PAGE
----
6 Rules to Making Inspiring Creative, Learned From Great Clients

Blog - Belgrade, 12 September 2019

In my entire career, I can’t recall one instance of a client saying, “We’d like you to create average work. That’s all this brand needs.”

Nobody wants average work. But creating advertising that transforms brands is not a process for the faint of heart. It takes soul-searching, hard questions, candor, collaboration and daring. No wonder so few ideas and even fewer relationships make it to the other end.

And yet some clients do it with regularity. What do they do differently? As I look at the lessons I’ve learned from the best clients I’ve worked with, I’ve identified six rules that set them apart.

They own the idea

Susan Credle, my creative partner, and I share this fundamental belief: great work and iconic campaigns are the brainchildren of individual clients, not organizations. I call this person “the owner of the idea.”

Typically, it’s the CMO, but anyone in a client organization who has the determination and belief to sell and protect the idea can play this role.

They are human

Great work comes from great people, and better clients attract better people. They do this in ways that can best be described as human.

Following these simple tenets is infectious. It gets people with world-class talent to bleed for you.

These clients wear their passion for their brands on their sleeves and desire for great work in their hearts. They seek and welcome feedback, and their drive to do great things inspires us at every step of the journey.

They trust creativity

Creativity is the most valuable resource for any modern business, but unlocking its power demands courage, patience and especially trust. Those attributes are table stakes for the best clients.

They recognize that creativity requires risk. Ideas need time to develop. Great clients are unwavering in their commitment to the idea, usually without empirical evidence to support their faith. And when uncertainty and risk emerge, clients recognize those variables as a good sign that the idea before them just became worth trusting.

They read Gideon Amichay

Gideon Amichay wrote the book No, No, No, No, No, Yes. His premise is that great ideas will be met with a no five times before it becomes a yes.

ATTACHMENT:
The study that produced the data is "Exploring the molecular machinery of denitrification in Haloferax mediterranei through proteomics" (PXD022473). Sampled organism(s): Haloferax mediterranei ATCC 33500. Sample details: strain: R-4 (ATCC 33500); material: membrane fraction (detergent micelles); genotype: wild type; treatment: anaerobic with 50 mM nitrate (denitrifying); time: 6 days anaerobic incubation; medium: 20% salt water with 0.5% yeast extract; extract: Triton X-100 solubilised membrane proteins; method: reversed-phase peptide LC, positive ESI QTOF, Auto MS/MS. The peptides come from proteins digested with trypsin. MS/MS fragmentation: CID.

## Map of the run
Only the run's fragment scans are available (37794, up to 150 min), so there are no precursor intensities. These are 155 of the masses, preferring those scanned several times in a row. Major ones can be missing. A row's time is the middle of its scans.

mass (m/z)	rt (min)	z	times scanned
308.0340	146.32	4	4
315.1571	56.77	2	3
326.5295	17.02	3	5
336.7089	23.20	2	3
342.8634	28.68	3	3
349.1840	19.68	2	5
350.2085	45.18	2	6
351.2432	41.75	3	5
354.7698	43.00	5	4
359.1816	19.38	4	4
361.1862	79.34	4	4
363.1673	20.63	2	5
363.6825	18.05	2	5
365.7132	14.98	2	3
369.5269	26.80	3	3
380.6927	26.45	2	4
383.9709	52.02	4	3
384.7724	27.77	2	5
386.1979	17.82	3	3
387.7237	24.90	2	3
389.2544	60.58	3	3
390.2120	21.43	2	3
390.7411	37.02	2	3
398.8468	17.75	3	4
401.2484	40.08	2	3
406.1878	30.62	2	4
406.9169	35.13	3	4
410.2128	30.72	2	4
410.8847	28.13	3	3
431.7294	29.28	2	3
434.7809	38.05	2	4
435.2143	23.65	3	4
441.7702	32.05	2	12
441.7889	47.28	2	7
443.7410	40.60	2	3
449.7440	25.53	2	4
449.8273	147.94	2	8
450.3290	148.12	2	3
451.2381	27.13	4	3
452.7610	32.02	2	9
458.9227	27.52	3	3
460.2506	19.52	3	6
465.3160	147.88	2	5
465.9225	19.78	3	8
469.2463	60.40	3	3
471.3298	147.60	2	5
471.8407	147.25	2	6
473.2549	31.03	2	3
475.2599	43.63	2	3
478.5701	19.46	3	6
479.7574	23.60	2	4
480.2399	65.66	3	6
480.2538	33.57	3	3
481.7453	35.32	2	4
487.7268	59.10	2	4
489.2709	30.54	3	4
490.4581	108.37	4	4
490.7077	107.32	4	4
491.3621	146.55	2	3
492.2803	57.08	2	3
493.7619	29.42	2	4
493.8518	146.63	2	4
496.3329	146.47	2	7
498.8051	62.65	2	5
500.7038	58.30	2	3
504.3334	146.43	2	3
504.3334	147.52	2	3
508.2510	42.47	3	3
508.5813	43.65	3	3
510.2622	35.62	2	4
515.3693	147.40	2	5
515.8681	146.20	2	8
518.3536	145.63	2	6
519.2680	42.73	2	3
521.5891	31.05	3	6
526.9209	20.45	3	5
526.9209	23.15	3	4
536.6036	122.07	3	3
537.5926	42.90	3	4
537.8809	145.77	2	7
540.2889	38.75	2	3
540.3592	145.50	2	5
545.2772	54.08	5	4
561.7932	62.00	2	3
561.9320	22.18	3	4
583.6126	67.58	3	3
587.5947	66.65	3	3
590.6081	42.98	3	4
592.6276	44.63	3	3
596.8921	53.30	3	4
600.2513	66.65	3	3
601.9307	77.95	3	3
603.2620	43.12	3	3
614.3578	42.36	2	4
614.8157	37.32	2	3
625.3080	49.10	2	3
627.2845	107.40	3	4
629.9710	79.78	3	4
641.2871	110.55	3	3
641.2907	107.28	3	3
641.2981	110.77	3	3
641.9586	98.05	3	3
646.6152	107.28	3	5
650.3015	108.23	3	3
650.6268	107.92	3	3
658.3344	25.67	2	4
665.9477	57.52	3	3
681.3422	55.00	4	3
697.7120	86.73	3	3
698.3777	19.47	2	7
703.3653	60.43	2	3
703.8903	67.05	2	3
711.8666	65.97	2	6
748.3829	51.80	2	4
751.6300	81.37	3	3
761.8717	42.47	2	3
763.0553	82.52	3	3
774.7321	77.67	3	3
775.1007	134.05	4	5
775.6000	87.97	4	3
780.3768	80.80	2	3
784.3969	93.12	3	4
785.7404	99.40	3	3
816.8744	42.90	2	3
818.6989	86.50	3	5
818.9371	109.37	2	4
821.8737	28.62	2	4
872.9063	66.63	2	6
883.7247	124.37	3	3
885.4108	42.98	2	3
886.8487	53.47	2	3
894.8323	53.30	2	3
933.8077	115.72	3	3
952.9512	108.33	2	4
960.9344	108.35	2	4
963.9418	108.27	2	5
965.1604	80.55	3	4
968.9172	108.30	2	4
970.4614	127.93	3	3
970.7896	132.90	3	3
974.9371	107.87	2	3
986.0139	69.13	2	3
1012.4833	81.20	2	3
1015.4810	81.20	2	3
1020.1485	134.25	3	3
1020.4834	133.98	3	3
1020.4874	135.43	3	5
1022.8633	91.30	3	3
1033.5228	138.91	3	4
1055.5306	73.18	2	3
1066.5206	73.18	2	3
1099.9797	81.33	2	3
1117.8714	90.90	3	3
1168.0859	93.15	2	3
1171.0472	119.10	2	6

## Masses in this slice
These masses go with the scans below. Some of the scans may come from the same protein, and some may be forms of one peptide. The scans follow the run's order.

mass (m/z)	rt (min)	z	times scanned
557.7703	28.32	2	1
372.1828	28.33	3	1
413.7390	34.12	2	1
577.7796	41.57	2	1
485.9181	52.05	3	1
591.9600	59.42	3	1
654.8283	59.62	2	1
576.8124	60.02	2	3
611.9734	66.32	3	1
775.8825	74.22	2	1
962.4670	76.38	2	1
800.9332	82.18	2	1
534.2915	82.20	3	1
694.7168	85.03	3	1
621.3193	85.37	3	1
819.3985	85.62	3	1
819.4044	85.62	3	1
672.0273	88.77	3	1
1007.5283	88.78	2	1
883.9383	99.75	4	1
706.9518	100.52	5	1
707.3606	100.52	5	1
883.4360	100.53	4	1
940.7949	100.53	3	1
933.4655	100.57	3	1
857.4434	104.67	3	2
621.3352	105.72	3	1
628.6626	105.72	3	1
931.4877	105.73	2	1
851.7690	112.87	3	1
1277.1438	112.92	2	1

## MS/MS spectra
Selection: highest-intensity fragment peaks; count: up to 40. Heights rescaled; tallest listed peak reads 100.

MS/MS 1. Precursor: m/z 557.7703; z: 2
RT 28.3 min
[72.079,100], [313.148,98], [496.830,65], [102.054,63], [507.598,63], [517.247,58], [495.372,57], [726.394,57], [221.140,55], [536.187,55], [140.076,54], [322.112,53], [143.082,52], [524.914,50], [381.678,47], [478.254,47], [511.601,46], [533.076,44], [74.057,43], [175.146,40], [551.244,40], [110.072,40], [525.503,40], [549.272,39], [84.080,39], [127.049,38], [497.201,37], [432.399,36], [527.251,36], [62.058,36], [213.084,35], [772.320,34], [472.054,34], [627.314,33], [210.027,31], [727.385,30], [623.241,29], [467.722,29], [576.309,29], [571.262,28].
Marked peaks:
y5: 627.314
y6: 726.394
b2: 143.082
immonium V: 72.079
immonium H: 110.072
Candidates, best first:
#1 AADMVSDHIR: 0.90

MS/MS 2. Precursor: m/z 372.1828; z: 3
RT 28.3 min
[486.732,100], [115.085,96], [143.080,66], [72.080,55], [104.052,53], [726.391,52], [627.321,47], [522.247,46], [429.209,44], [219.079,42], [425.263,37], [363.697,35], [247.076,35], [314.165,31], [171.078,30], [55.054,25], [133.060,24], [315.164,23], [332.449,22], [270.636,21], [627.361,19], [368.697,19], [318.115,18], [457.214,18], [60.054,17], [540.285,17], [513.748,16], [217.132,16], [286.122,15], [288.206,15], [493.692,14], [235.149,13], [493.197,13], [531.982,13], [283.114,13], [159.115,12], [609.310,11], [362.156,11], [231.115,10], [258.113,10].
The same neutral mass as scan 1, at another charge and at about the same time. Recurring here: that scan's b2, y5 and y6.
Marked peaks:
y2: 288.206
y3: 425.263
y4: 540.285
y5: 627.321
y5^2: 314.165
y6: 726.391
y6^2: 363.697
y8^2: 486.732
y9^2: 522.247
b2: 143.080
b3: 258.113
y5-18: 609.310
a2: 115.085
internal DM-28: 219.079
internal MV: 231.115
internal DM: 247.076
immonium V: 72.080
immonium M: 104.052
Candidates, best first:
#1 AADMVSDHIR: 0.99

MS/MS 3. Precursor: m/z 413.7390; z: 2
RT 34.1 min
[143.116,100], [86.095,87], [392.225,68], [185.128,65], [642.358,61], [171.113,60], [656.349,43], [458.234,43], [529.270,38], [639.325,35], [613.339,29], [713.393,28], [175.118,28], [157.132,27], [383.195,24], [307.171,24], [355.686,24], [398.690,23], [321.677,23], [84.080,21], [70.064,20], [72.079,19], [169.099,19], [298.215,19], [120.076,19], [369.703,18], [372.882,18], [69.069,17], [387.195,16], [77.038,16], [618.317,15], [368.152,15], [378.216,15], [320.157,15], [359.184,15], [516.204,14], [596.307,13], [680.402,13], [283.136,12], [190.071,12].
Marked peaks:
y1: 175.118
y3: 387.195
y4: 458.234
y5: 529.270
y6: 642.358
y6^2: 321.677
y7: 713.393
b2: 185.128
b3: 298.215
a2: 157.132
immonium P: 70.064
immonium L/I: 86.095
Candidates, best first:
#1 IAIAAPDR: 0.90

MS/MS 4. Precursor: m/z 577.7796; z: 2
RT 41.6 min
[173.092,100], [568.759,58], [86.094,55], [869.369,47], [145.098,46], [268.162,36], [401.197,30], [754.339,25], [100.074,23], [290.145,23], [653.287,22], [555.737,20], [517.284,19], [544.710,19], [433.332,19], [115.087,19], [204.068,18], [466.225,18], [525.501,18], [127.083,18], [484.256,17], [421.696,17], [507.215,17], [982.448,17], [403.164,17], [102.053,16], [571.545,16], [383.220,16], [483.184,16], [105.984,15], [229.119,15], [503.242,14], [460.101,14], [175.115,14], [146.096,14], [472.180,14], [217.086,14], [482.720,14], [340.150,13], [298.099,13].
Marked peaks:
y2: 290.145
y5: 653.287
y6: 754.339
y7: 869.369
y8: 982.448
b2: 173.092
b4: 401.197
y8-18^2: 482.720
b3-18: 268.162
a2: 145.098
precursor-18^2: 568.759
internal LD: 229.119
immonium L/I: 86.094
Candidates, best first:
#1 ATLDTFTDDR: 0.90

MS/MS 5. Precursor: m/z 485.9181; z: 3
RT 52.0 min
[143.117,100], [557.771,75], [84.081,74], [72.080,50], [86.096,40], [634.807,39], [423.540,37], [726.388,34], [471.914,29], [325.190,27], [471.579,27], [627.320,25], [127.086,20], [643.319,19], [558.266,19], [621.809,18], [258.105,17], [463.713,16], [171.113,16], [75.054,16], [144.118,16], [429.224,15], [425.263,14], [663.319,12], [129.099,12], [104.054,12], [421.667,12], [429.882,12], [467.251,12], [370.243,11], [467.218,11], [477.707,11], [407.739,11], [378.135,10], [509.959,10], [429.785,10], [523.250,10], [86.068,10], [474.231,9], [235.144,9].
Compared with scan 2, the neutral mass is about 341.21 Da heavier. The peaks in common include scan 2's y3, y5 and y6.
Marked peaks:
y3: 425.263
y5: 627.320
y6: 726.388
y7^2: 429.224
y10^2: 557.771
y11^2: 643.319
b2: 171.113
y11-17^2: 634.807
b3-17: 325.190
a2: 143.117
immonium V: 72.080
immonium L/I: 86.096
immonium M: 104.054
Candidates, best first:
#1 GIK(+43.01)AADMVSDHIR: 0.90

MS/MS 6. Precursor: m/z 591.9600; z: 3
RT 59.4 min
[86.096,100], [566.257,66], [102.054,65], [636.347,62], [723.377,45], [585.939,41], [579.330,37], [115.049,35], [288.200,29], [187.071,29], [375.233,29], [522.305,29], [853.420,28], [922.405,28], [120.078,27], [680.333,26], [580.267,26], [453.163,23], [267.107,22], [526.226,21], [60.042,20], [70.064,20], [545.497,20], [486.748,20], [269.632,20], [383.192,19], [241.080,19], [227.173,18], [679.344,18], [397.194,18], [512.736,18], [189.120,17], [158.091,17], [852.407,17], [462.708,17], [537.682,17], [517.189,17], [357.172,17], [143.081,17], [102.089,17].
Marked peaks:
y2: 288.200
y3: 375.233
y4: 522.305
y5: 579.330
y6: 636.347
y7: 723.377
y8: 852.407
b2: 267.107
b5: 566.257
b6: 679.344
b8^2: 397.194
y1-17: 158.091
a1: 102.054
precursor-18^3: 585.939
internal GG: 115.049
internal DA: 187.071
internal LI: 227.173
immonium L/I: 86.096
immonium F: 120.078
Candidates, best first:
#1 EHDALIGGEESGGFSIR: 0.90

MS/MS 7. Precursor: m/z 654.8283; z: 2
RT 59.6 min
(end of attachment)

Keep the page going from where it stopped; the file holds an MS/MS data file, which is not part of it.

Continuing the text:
Great clients are on a mission to create iconic work that produces lasting, meaningful brands. When others say it’s not possible or it’s never been done before, they fight tooth and nail to make it happen.

They don’t BS

Great clients say what they mean. Being truthful and candid doesn’t make them look weak; it makes them look strong. And their candor and transparency encourages us to trust them. And finally, if there’s a lack of diversity in the room, they let it be known. Diversity drives creativity, and great clients (and great agencies) demand it.

They give constructive feedback

Great clients give constructive feedback every day. The method I was taught is “Green Hat, Orange Hat, Red Hat.” Imagine a colored hat hovering over your head as you speak.

The green hat is positive reinforcement, which is 50% of speaking time. The orange hat are questions generated by the presentation., which is 20%–40% of speaking time. The red hat are challenges, provocations and concerns, which is 10%–30% of speaking time.

Whichever technique they use, great clients leave every meeting having inspired, questioned and challenged the creative team. Those who do build what we describe as “never finished” brands are brands that work continuously to drive business and society forward. These clients change the world. If you’re fortunate enough to work with them, hold onto them for dear life. I know I do.


Original text published on adweek.com.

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